Animal welfare: When emotion and science collide


Animal welfare: When emotion and science collide

Two camps prepare for battle over livestock housing
Nov 01, 2009

National Report — When it comes to animal welfare, is it too late for diplomacy or have the battle lines finally been drawn?

The question isn't far-fetched, considering some of the latest developments in the long-brewing controversy.

On the one hand, the Humane Society of the United States (HSUS) is plowing ahead with its national campaign to reform livestock housing.

On the other, the American Veterinary Medical Association (AVMA) continues to argue for what it considers a more rational, scientific approach.

With a $165 million budget and huge public following, HSUS has the bigger war chest. It reported a 12-fold increase in public mobilization using the Internet over the last five years, and has developed a constituency and membership of 11 million, plus another 1.2 million online supporters. By comparison, AVMA works with a $29 million budget, an active membership of 69,634 and total membership of 76,726.

In what seems a classic David vs. Goliath analogy, the two groups are locked in a tug-of-war for support, and some question whether AVMA stands a chance, based on its size, visibility and the way it argues its position.

Fundamental differences

Welfare divide: "When people have problems, they want simple answers. The answers are not simple if you want them to work," says AVMA's Golab.
"HSUS is an animal-rights organization masquerading as a humane society, and they want to regulate animal practices that have a widespread consensus out of existence. They don't want bigger cages; they want no cages," says Wes Jamison, an associate professor of communication at Palm Beach Atlantic. "Meanwhile, AVMA is a conflicted organization that can't possibly have a cohesive response to animal-welfare concerns. First, because it's a moral question, not a scientific one. Second, there are two groups — farm and companion-animal veterinarians. Some view animals as instruments for human use. That, by definition, is offensive to the veterinarians who treat animals as companions."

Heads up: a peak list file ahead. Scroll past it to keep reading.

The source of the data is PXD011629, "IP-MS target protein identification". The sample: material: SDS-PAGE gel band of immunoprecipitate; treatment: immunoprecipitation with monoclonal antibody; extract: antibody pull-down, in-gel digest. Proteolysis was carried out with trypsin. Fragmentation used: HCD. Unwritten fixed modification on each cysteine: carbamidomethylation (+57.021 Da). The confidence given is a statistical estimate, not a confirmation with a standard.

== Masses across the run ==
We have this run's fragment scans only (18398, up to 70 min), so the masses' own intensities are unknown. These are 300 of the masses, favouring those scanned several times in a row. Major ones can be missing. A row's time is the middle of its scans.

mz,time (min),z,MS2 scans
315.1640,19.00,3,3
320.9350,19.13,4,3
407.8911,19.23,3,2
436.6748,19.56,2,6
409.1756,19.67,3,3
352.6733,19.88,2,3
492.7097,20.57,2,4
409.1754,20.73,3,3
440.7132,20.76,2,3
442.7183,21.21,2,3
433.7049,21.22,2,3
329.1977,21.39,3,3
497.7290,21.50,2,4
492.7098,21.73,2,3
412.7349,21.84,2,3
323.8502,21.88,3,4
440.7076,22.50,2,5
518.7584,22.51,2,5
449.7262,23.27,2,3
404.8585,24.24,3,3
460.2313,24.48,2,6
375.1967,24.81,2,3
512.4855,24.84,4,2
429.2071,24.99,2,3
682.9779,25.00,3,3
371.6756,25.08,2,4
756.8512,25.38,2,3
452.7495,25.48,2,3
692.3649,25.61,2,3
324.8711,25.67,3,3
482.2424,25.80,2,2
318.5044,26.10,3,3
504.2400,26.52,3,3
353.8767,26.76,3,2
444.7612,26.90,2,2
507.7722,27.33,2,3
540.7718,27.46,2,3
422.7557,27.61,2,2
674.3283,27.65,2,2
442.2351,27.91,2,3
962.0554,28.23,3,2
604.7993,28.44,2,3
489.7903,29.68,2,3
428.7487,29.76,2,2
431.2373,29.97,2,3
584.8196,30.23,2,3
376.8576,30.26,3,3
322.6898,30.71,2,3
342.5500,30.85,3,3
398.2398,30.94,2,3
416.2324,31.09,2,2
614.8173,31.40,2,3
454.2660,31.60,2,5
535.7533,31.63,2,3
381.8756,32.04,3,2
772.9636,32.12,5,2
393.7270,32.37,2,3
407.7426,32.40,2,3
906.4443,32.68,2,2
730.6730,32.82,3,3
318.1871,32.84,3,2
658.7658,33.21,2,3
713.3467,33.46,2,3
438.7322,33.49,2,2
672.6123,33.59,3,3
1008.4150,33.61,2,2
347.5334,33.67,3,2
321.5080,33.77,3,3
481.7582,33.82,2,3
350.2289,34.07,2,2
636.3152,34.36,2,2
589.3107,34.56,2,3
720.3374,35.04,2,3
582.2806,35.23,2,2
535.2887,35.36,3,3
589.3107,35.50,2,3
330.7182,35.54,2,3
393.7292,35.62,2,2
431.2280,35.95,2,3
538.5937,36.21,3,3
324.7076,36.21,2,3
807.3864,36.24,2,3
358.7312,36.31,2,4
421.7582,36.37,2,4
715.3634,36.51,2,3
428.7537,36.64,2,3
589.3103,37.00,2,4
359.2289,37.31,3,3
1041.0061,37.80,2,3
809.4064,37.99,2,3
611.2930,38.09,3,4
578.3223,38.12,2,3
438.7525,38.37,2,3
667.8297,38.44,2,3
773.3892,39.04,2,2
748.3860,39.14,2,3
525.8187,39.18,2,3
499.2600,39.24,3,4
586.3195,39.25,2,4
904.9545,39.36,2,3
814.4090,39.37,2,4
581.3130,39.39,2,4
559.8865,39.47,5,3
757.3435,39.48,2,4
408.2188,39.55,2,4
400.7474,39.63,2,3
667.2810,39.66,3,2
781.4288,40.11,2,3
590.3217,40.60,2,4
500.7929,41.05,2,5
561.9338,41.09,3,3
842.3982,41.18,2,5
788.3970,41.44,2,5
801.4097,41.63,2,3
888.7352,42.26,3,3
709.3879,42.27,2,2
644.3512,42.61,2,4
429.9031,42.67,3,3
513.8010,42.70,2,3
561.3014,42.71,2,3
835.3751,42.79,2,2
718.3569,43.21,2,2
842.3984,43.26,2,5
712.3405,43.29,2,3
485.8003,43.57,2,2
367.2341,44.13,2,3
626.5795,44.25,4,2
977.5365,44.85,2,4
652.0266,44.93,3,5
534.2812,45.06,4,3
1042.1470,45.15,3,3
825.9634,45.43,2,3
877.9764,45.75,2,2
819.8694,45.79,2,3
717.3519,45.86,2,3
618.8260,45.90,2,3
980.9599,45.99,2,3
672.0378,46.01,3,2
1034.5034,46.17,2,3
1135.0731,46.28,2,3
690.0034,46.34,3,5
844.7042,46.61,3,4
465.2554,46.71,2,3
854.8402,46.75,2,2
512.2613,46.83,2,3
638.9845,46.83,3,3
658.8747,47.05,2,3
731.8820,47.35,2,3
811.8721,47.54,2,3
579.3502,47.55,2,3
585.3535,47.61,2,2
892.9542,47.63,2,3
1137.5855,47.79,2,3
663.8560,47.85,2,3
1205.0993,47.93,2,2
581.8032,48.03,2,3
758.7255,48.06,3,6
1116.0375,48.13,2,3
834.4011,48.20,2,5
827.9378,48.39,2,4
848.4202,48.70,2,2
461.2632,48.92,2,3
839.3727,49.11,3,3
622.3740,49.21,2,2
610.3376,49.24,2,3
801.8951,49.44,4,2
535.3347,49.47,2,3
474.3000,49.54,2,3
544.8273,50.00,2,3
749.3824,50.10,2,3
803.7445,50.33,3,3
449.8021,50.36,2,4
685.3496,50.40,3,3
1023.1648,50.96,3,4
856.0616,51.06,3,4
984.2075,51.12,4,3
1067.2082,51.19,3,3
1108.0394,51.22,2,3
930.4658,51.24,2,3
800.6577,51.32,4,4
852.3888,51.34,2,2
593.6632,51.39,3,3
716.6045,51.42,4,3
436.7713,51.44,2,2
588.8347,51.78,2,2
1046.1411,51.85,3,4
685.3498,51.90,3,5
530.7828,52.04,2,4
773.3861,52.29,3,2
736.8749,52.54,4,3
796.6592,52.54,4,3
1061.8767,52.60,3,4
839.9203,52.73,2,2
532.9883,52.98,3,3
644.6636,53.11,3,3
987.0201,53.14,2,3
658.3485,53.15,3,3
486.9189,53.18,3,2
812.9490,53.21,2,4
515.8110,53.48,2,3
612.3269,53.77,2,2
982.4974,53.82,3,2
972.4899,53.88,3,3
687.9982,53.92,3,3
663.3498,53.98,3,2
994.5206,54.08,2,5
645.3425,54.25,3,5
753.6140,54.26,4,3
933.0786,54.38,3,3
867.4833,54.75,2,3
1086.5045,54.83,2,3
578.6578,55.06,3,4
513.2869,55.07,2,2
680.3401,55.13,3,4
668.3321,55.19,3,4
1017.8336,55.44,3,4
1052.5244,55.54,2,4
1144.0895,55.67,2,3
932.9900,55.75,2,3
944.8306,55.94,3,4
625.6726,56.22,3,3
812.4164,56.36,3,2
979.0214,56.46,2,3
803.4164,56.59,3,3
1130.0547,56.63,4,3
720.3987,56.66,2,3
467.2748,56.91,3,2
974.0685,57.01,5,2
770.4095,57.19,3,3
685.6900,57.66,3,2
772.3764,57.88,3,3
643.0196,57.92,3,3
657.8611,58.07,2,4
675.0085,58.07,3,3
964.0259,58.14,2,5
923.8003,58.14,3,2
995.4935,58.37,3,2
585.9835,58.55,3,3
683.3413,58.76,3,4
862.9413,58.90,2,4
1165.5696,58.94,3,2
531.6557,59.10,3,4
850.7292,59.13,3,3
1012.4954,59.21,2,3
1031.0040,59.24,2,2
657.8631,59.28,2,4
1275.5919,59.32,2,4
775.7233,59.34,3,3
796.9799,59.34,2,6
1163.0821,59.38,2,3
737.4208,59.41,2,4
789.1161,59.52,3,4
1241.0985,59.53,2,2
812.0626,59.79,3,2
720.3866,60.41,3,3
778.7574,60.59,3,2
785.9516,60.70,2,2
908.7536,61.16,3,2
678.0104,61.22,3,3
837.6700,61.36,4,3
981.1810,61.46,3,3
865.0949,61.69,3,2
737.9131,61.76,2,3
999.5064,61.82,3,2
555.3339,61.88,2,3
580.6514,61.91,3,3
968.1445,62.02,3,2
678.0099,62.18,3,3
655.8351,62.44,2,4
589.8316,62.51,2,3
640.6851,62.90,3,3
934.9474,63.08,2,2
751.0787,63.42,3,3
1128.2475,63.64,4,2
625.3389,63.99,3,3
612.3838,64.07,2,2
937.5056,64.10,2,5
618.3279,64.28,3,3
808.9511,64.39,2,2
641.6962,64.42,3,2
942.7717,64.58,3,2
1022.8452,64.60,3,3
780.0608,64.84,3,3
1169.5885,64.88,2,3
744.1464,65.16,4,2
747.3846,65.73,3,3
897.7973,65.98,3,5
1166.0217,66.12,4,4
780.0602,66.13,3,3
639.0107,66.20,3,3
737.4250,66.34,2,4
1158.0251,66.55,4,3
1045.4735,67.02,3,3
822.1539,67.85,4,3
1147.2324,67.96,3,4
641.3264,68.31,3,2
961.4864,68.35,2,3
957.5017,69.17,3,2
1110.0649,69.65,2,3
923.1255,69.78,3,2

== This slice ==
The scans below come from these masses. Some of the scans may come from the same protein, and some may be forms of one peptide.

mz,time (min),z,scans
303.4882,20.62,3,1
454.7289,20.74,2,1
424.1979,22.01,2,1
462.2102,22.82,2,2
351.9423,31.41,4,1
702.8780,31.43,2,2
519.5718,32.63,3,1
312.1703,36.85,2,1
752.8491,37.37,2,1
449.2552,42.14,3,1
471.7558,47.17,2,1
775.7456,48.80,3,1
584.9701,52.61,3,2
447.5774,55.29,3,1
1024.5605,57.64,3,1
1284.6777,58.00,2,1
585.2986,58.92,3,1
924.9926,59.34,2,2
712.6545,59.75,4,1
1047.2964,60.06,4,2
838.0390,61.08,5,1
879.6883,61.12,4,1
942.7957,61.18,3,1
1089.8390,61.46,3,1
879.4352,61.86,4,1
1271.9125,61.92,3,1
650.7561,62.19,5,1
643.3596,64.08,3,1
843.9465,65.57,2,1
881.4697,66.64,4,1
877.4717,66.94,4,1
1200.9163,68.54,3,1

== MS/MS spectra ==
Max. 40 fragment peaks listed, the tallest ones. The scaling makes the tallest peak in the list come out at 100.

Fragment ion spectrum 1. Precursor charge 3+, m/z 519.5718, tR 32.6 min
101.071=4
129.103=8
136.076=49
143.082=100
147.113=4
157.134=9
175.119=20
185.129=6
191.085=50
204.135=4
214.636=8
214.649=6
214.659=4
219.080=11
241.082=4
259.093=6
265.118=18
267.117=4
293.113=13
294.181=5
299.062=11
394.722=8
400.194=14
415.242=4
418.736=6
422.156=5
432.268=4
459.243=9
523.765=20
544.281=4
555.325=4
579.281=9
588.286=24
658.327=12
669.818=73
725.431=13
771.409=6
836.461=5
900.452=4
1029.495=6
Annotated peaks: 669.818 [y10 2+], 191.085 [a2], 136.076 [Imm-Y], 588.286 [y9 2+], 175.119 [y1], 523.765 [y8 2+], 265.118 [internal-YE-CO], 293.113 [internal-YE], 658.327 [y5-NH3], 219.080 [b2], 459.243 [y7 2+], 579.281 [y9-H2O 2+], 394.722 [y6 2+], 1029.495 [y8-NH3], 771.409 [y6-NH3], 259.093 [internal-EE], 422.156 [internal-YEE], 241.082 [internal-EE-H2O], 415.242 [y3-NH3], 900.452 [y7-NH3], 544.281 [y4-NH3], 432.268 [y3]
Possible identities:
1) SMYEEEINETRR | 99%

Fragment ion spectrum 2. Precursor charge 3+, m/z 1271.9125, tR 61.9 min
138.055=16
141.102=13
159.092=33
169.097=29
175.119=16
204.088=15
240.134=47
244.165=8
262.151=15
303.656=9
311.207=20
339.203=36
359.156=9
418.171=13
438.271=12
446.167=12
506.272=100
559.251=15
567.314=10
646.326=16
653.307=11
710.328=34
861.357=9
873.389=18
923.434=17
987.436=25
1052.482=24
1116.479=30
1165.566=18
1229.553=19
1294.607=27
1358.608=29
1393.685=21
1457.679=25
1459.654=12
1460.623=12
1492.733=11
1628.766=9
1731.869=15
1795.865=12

Jamison formerly worked in the poultry industry before turning to communications and has spent the last several years studying why HSUS seems to have more pull in the public arena than AVMA. He has addressed the U.S. Department of Agriculture on the animal-welfare debate and participated in an animal-welfare symposium for veterinarians at The Ohio State University College of Veterinary Medicine in October.

"AVMA's caught in an almost impossible bind ... it has a complete conflict of interest. I think AVMA is stuck in the middle, and it's hard because of their ties to large-animal industries. Their credibility, by default, is in question," agrees Dr. Candace Croney of OSU, a featured speaker at this month's joint AVMA/AAVMC animal-welfare symposium at Michigan State University. "HSUS is good at telling people what we shouldn't do to animals. We have very rarely in public come out and said we need to be thinking about how we treat our farm animals. If we never do that, how are people going to believe we care about animal welfare? There are people who campaign to save animals and there are those campaigning to keep killing them."